My little introduction to Supervised Learning

Posted on Posted in Artificial Intelligence

Hey my friends, this is the article 88 / 1000! For those who don’t know me, my name is Selim Chehimi and I’m an engineering student. I’ve been programming for 7 years now so you can tell that I really enjoy that. Those 7 years of programming lead me to Artificial Intelligence. My dream is to build an AI Startup so that’s the reason why I’m sharing this article with you. I hope that you’ll enjoy reading it as much as I’ve enjoyed writing it.

What’s up guys, I hope that you’re doing well! If you have read my last Article, then you know that I’m following an online course to learn Machine Learning. I’ve started the first lecture on Machine Learning presented by Geoffrey Hinton on Coursera. However, I’ve found that the AI Researcher Andrew Ng had also made an online lesson on Coursera. I have a lot of respect for this man and I enjoy listening to him more than Hinton so I’m going to follow his course instead. In the last Article, I’ve somehow made a brief presentation of Machine Learning. On this Article, I will present you one of the subfields of Machine Learning: Supervised Learning.

Supervised Learning

Supervised learning is one of the most common types of machine learning problems. Let’s look at a basic supervised learning problem. Here is a simple dataset, the housing price in function of the size in feet².

Size in feet² Housing price prediction
400 100 K $
600 140 K $
600 200 K $
700 220 K $
1000 300 K $
1250 280 K $
1400 310 K $
1600 300 K $
1700 340 K $
2000 300 K $
2250 290 K $

If we plot these data, we got that:

We have the price of the house on the vertical axis and the size of the house on the horizontal axis. To make a prediction for a 750 feet² house, your machine learning algorithm might put a straight line through the data like this:

Here, the price of a 750 feet² house would be 150K $.

There are a bunch of different possibilities. For example, your machine learning algorithm might have gotten you a better curve (in blue):

In this case, the house is now at 200K $.

This example is a supervised learning problem because we already have the right output (price) for every corresponding input (size). Precisely, this type of problem is called a regression problem because we are making a prediction.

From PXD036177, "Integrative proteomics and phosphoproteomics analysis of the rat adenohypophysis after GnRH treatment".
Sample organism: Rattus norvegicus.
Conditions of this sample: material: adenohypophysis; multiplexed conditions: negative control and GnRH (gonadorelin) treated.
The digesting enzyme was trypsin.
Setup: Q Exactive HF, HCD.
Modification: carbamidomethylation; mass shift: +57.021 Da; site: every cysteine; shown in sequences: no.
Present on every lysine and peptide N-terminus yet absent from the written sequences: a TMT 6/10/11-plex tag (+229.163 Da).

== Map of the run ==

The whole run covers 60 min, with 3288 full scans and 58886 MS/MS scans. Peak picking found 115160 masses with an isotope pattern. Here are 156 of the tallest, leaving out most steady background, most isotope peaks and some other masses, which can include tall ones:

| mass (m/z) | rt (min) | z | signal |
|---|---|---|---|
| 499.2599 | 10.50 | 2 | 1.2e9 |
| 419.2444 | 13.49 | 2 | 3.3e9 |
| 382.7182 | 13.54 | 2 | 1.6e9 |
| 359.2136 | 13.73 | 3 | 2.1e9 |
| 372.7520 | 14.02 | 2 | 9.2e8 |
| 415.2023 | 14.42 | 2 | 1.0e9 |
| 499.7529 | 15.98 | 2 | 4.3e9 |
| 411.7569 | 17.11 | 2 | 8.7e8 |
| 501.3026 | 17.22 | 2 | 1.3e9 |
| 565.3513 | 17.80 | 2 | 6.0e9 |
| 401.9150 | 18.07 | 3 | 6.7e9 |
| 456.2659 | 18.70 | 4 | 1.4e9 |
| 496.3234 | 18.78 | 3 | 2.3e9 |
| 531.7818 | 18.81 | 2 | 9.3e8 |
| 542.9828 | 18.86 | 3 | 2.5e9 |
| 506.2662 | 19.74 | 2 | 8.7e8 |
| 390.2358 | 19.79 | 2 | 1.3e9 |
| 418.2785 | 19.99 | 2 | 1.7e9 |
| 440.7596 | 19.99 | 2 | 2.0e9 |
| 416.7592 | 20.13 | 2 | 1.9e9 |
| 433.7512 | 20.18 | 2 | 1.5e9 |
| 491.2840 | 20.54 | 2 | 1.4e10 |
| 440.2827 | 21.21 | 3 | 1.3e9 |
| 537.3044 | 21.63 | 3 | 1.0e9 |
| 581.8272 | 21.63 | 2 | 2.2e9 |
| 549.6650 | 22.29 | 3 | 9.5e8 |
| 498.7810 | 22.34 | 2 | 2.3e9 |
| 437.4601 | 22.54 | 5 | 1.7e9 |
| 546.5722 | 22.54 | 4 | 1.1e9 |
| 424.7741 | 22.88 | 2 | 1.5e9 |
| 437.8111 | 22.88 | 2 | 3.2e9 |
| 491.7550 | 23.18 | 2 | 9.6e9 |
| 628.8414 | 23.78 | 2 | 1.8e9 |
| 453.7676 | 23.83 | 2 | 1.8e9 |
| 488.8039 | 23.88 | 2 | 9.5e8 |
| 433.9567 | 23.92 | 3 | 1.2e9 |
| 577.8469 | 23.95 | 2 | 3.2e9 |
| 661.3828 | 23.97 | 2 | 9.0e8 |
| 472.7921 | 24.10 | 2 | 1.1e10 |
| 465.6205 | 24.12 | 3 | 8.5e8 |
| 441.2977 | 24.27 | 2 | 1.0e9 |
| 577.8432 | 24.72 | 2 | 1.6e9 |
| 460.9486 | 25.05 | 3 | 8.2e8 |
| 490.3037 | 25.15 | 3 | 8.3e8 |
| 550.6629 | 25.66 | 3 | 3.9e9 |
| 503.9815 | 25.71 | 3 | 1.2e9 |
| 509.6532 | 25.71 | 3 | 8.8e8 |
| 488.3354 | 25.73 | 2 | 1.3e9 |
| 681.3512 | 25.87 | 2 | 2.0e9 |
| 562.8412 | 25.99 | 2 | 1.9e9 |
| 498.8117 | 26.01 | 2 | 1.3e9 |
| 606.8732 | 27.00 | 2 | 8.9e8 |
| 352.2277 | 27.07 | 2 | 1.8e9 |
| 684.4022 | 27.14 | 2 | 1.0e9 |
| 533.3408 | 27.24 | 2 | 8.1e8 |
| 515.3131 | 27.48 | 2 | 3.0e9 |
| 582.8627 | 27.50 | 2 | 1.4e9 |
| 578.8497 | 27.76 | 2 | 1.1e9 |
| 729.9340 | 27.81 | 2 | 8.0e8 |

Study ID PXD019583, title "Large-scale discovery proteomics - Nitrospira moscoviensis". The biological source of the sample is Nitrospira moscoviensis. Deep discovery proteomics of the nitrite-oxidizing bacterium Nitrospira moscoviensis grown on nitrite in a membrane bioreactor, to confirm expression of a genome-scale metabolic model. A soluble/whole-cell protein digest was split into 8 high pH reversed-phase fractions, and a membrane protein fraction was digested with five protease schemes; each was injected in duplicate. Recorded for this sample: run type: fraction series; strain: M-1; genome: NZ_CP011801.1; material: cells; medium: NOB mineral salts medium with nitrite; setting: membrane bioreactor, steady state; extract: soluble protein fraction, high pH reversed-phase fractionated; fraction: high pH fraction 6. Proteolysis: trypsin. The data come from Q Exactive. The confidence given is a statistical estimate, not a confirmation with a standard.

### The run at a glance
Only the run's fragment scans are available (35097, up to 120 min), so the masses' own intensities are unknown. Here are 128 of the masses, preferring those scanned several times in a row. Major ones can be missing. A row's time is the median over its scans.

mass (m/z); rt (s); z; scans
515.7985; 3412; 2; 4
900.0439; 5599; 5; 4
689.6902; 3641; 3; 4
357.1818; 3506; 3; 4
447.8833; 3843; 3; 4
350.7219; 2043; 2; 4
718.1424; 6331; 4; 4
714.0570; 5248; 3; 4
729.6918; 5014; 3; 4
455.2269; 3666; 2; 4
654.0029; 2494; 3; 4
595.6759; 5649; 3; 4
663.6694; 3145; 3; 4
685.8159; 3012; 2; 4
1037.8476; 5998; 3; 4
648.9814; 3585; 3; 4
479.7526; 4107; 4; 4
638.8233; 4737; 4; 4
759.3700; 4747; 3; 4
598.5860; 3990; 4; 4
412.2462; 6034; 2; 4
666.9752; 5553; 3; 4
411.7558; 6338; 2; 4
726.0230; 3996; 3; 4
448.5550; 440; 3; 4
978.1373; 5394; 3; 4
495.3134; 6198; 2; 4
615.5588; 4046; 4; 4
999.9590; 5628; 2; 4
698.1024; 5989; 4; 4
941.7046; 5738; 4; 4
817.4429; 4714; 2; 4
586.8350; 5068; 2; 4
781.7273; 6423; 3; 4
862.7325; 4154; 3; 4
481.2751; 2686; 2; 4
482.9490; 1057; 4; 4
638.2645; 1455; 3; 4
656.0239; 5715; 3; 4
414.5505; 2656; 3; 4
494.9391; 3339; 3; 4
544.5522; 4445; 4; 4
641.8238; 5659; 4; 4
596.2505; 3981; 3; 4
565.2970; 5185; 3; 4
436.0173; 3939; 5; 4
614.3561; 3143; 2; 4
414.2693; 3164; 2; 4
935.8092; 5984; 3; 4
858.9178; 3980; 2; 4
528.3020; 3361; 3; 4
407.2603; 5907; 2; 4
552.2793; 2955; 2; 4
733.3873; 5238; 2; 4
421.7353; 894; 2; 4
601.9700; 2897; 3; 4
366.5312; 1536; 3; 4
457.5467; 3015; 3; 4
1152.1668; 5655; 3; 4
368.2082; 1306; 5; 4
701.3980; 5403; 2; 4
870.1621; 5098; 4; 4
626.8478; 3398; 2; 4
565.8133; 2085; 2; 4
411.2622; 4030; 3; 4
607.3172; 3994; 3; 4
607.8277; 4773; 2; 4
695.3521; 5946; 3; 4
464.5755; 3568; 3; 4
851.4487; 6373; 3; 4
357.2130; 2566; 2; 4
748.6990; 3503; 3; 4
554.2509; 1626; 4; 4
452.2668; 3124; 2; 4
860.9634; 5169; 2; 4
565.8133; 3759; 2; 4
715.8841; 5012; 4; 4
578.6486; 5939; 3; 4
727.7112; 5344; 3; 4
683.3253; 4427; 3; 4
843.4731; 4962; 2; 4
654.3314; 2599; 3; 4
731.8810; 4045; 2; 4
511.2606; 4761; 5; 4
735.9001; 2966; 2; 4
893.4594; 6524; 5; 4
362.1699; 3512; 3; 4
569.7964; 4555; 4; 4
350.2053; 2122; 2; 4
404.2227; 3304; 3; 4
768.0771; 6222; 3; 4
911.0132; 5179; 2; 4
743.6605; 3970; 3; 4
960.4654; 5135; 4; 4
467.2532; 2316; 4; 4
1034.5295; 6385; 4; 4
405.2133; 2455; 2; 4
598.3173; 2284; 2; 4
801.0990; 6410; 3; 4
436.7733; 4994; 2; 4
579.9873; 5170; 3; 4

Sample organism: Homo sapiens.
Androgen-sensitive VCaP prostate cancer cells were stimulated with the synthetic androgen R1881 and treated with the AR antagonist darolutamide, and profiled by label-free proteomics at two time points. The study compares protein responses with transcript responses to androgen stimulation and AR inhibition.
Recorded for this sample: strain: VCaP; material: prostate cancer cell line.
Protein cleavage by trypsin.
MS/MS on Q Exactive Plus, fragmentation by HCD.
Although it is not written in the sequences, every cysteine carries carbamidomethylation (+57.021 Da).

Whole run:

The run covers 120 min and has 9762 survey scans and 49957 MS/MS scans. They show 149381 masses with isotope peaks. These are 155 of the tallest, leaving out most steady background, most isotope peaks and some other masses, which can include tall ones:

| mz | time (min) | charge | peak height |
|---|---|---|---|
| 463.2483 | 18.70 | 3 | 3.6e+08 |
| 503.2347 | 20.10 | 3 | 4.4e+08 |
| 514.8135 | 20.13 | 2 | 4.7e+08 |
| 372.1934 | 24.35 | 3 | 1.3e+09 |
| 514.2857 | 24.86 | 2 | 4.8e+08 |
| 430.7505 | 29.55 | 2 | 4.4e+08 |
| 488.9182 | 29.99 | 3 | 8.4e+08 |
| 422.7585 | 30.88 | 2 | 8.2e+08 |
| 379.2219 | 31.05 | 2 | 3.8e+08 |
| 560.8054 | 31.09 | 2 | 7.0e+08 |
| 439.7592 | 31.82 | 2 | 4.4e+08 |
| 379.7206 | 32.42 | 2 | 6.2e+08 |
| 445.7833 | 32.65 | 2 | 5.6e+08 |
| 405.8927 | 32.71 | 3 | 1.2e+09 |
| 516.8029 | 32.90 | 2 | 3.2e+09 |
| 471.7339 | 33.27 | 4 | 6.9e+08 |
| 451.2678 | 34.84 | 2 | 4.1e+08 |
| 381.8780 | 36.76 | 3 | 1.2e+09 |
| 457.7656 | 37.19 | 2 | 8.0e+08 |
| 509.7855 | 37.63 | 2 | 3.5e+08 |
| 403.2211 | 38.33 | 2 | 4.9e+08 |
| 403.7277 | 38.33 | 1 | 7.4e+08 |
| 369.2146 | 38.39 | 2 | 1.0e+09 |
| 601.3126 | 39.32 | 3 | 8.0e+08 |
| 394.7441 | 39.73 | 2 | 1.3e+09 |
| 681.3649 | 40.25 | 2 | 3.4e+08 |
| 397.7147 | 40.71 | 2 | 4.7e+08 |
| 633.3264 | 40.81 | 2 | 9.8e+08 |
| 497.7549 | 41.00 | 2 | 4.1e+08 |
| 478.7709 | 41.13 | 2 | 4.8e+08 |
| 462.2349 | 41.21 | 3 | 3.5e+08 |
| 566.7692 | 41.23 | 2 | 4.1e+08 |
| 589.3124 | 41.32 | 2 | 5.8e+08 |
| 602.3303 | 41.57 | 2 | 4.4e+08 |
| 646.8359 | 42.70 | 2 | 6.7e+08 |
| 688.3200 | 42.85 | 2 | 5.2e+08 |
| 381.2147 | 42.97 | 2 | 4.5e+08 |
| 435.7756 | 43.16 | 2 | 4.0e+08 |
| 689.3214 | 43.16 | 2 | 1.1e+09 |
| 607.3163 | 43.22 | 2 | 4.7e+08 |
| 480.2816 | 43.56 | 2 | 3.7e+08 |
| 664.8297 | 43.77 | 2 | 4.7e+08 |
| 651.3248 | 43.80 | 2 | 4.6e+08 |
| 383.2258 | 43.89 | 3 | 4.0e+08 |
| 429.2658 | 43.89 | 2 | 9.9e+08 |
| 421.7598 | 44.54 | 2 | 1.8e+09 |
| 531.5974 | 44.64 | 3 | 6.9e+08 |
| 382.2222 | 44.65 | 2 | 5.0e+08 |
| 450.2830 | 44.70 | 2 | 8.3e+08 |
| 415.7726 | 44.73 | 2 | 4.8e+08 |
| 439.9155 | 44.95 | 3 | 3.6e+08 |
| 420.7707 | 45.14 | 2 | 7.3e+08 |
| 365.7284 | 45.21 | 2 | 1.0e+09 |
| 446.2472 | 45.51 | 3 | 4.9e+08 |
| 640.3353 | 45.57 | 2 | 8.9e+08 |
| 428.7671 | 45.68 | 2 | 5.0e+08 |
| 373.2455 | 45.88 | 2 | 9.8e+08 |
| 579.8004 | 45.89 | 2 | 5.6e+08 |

Let’s take another example with breast cancer. The goal here is to predict whether a cancer is malignant or benign given the tumor size. Here is our data set:

As you can see, for each input (tumor size), we have the corresponding output (malignant or not). Consequently, this type of problem is a supervised learning problem.

However, this time, we have a classification problem (not a regression problem) because we are trying to classify whether a cancer is malignant or not.

Let’s look at another example of classification problem.

As you can see, the input is always the tumor size but now, the output is the age. The crosses represent malignant cancer and the circles represent the benign ones. From there, let’s say that one of your friends has a tumor and he wants to know whether the tumor is malignant or not. First, we put his data on our graph:

Then, a machine learning algorithm would try to separate the malignant tumors from the benign ones. The algorithm would maybe classify the dataset like that:

Consequently, you friend tumor has more chance to be benign because it’s on the benign side.

By the way, in this case, we have two features (the tumor size and the age) but in most advanced machine learning problems, we will have more (an infinity!).

That’s the end of my little introduction to supervised learning. I want to specify that this intro is exclusively based on Andrew Ng’s lectures. I’m not creating anything, I’m just writing Articles of his lectures along the way. It helps me to understand them better and if it can also help some of you, I will be very humbled.

Thanks so much for reading, that’s the end of Article 88. Please, share it and don’t forget to follow me on social media. You can also subscribe to my newsletter below to never miss any article. Don’t hesitate to tell me what you think of this Article in the comments and stay tuned for another one tomorrow!


Signup now and receive a FREE eBook about the basics of Artificial Intelligence!
We hate spam. Your email address will not be sold or shared with anyone else.

Leave a Reply

Your email address will not be published. Required fields are marked *